Occupation: Sociologist, Head of the research department of Dewan Bahasa dan Pustaka Malaysia (1950 onwards), lecturer in philosophy at the University of Malaya (1960), Head of the Cultural Division at the University’s Department of Malay Studies (1963-1967), Head of the Department of Malay Studies in the National University of Singapore (1967-1988), Vice-Chancellor of the University of Malaya (1988), becoming a professor at the Centre for General Studies in the Universiti Kebangsaan Malaysia (1995), Head of the Department of Anthropology and Sociology (1997), Principal research fellow at the Institute of the Malay World and Civilisation of the UKM (1999), and a senator representing the
state of Penang.
Activities: Founded and edited the journal Progressive Islam in Amsterdam (1954-55), a founder of the Parti Gerakan Rakyat Malaysia (Gerakan, 1968), Pekemas (Parti Keadilan Masyarakat Malaysia or Social Justice Party of Malaysia, 1972),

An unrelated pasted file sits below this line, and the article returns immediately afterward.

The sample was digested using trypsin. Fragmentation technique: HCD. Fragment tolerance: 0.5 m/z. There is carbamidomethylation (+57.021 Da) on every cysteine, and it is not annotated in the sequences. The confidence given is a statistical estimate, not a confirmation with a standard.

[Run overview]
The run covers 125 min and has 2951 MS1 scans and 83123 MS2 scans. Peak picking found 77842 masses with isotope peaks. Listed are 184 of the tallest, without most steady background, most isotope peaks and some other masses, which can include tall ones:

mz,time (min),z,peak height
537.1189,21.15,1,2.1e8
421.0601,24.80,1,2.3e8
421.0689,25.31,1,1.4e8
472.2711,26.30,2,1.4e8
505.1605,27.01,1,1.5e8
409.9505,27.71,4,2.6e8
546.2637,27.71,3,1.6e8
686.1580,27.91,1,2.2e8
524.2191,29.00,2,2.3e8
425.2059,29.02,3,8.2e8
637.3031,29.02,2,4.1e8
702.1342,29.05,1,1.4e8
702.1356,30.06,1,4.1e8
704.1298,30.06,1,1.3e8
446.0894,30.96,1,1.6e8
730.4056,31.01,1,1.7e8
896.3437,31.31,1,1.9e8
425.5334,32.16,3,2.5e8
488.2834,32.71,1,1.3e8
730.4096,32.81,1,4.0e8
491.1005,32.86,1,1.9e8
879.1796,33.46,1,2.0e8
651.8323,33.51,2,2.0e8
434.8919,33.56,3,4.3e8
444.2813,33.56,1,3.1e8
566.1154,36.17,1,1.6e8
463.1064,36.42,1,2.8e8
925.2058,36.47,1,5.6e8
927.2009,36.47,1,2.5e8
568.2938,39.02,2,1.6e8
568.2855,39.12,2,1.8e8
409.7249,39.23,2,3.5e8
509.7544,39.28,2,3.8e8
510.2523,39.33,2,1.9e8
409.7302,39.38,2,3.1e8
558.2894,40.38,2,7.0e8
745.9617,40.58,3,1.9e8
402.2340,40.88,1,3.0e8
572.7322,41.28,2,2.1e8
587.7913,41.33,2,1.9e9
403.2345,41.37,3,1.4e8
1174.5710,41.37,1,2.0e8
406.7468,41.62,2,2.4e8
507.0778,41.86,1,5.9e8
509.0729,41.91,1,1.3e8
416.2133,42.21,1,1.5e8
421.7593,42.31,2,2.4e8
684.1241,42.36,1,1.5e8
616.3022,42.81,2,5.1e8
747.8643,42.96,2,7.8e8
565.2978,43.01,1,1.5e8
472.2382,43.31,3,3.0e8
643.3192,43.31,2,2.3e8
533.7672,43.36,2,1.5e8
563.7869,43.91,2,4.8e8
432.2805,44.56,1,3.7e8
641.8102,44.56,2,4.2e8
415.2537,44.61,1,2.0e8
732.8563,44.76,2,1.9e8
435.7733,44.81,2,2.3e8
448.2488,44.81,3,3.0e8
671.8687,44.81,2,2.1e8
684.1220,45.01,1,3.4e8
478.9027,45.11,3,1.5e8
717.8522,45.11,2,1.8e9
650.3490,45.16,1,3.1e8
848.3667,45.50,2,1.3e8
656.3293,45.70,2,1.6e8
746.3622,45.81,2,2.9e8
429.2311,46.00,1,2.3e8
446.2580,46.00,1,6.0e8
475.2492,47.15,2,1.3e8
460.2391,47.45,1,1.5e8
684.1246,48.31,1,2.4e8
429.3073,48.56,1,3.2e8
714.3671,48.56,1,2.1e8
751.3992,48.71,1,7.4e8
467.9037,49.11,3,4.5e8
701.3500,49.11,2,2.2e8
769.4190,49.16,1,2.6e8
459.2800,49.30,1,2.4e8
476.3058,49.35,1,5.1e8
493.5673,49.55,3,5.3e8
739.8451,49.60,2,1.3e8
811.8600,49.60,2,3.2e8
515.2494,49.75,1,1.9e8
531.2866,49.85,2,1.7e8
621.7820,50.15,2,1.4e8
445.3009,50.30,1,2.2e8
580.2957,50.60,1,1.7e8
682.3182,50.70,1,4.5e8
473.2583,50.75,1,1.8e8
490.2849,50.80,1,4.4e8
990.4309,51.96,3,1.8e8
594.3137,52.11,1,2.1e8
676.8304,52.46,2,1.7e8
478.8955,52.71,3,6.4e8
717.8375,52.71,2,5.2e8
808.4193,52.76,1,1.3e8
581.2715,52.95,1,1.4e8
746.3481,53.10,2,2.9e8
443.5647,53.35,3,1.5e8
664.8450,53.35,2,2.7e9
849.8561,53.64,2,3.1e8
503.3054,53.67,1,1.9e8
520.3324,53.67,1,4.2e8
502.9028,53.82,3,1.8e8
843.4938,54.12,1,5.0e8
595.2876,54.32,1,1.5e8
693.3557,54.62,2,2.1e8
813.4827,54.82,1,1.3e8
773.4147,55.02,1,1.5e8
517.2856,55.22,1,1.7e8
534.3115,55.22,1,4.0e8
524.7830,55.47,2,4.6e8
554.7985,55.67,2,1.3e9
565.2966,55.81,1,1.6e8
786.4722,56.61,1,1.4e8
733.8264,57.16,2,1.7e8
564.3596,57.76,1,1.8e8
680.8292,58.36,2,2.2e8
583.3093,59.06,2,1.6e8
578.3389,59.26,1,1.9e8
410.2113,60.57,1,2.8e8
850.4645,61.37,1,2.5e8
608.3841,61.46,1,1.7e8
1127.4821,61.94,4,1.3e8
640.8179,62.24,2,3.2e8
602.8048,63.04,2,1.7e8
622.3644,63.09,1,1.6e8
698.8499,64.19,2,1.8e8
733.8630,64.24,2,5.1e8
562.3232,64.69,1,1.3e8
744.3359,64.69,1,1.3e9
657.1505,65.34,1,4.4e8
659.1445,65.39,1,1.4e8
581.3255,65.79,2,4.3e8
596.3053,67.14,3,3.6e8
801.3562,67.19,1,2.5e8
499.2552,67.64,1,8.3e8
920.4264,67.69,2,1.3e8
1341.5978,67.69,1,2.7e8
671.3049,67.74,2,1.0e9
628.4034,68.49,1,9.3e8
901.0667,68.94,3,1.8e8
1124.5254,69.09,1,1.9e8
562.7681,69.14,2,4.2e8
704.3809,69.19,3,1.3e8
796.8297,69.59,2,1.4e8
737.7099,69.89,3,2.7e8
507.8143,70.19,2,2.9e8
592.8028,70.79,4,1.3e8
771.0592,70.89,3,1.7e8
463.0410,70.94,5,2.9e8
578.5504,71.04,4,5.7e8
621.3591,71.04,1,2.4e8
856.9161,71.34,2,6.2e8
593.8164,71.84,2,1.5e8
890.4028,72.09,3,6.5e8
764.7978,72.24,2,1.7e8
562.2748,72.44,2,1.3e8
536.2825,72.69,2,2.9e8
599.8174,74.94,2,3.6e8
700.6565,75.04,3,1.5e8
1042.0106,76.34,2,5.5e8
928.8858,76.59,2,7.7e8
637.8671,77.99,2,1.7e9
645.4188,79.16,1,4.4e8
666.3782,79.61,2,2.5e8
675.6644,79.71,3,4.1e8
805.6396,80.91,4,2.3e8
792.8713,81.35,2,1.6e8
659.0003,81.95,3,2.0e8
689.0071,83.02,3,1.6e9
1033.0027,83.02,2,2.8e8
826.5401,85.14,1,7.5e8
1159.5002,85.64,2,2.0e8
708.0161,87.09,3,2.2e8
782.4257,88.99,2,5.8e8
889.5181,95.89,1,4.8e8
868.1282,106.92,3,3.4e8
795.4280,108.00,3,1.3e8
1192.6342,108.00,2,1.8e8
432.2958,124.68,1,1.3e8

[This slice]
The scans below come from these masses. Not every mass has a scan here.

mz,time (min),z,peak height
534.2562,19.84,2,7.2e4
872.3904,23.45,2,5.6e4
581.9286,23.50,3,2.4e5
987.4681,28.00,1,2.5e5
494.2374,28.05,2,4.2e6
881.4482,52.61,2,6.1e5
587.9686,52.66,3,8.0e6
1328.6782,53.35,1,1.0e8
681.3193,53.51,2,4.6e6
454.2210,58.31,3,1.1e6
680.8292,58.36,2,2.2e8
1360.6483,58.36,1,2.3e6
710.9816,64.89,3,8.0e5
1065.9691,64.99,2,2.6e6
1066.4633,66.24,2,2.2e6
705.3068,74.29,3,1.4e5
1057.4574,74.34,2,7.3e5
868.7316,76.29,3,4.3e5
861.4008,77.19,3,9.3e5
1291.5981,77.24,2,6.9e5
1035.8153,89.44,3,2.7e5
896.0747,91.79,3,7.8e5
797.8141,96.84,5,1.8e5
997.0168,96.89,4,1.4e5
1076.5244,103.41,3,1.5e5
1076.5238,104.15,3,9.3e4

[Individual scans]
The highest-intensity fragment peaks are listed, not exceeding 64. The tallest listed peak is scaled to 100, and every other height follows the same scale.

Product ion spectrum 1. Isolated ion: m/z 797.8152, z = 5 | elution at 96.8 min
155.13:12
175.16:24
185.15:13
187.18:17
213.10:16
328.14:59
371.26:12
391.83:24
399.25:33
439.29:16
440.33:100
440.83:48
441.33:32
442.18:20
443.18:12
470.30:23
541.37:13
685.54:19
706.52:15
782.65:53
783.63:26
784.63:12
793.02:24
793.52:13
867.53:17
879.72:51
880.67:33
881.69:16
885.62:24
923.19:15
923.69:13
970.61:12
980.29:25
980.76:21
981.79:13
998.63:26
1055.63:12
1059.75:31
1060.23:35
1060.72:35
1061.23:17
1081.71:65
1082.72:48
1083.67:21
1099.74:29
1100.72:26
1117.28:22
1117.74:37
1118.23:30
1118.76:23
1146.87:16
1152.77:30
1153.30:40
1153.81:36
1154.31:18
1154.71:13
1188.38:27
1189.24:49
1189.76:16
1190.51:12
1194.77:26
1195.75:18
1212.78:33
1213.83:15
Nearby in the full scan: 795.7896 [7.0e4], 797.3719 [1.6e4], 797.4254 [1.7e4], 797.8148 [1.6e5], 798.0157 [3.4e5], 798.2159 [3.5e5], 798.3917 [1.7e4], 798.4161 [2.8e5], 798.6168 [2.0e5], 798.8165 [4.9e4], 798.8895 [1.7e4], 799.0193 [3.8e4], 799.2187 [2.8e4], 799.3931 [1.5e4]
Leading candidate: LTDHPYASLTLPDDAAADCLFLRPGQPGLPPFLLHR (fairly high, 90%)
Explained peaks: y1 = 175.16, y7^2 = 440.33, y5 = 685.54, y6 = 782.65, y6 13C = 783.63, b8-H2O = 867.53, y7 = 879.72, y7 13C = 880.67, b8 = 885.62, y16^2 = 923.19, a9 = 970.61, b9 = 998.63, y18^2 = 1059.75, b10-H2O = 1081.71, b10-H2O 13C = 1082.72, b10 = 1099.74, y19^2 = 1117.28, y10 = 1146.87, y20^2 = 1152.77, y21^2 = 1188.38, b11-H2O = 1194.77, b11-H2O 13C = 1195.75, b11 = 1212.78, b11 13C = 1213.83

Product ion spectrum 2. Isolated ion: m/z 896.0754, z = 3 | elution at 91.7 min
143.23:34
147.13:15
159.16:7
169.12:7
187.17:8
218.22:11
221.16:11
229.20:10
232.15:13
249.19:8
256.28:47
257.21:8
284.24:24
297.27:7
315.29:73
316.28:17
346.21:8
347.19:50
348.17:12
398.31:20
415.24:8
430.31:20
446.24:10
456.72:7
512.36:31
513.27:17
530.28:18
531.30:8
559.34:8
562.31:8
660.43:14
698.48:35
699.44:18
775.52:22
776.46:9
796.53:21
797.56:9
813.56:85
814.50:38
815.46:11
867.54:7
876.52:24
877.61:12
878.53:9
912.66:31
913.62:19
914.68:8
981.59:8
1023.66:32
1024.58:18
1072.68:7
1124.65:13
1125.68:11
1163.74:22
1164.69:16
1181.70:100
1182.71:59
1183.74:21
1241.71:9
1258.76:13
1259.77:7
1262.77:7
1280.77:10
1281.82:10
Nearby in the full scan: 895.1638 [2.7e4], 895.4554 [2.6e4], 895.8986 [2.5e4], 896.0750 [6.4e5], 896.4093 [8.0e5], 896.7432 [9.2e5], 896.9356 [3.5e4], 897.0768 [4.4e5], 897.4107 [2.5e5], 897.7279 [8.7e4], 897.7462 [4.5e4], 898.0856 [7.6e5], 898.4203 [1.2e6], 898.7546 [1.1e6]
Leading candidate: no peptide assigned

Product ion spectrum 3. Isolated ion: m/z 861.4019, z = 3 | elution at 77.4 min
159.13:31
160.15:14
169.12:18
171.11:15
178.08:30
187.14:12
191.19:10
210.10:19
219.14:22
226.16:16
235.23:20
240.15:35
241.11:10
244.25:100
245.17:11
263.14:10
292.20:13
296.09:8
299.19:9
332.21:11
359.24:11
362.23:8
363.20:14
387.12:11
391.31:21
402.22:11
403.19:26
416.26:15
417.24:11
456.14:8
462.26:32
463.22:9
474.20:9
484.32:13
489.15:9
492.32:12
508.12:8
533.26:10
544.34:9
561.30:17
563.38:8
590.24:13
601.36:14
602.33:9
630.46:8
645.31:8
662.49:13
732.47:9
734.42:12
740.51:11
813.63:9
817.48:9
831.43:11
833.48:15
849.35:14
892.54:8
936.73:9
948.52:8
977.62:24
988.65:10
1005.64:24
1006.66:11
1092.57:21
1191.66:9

Main interests: Social sciences, politics, philosophy of science, corruption issues, post-coloniality.
Notable ideas: Pioneering efforts in Third-Worldist post-colonial responses to Western social sciences; regarded as one of the founders of sociological investigation in Southeast Asia and as a mentor to many in the Malaysian Social Science and academic community in general. In the 1950s, he was already considering the significance of the contribution of Tunisian-born Ibn Khaldun (1332-1406) to the philosophy of history and sociology, an opponent of corruption, and laid the foundation for multi-racial politics, obviously ahead of his time.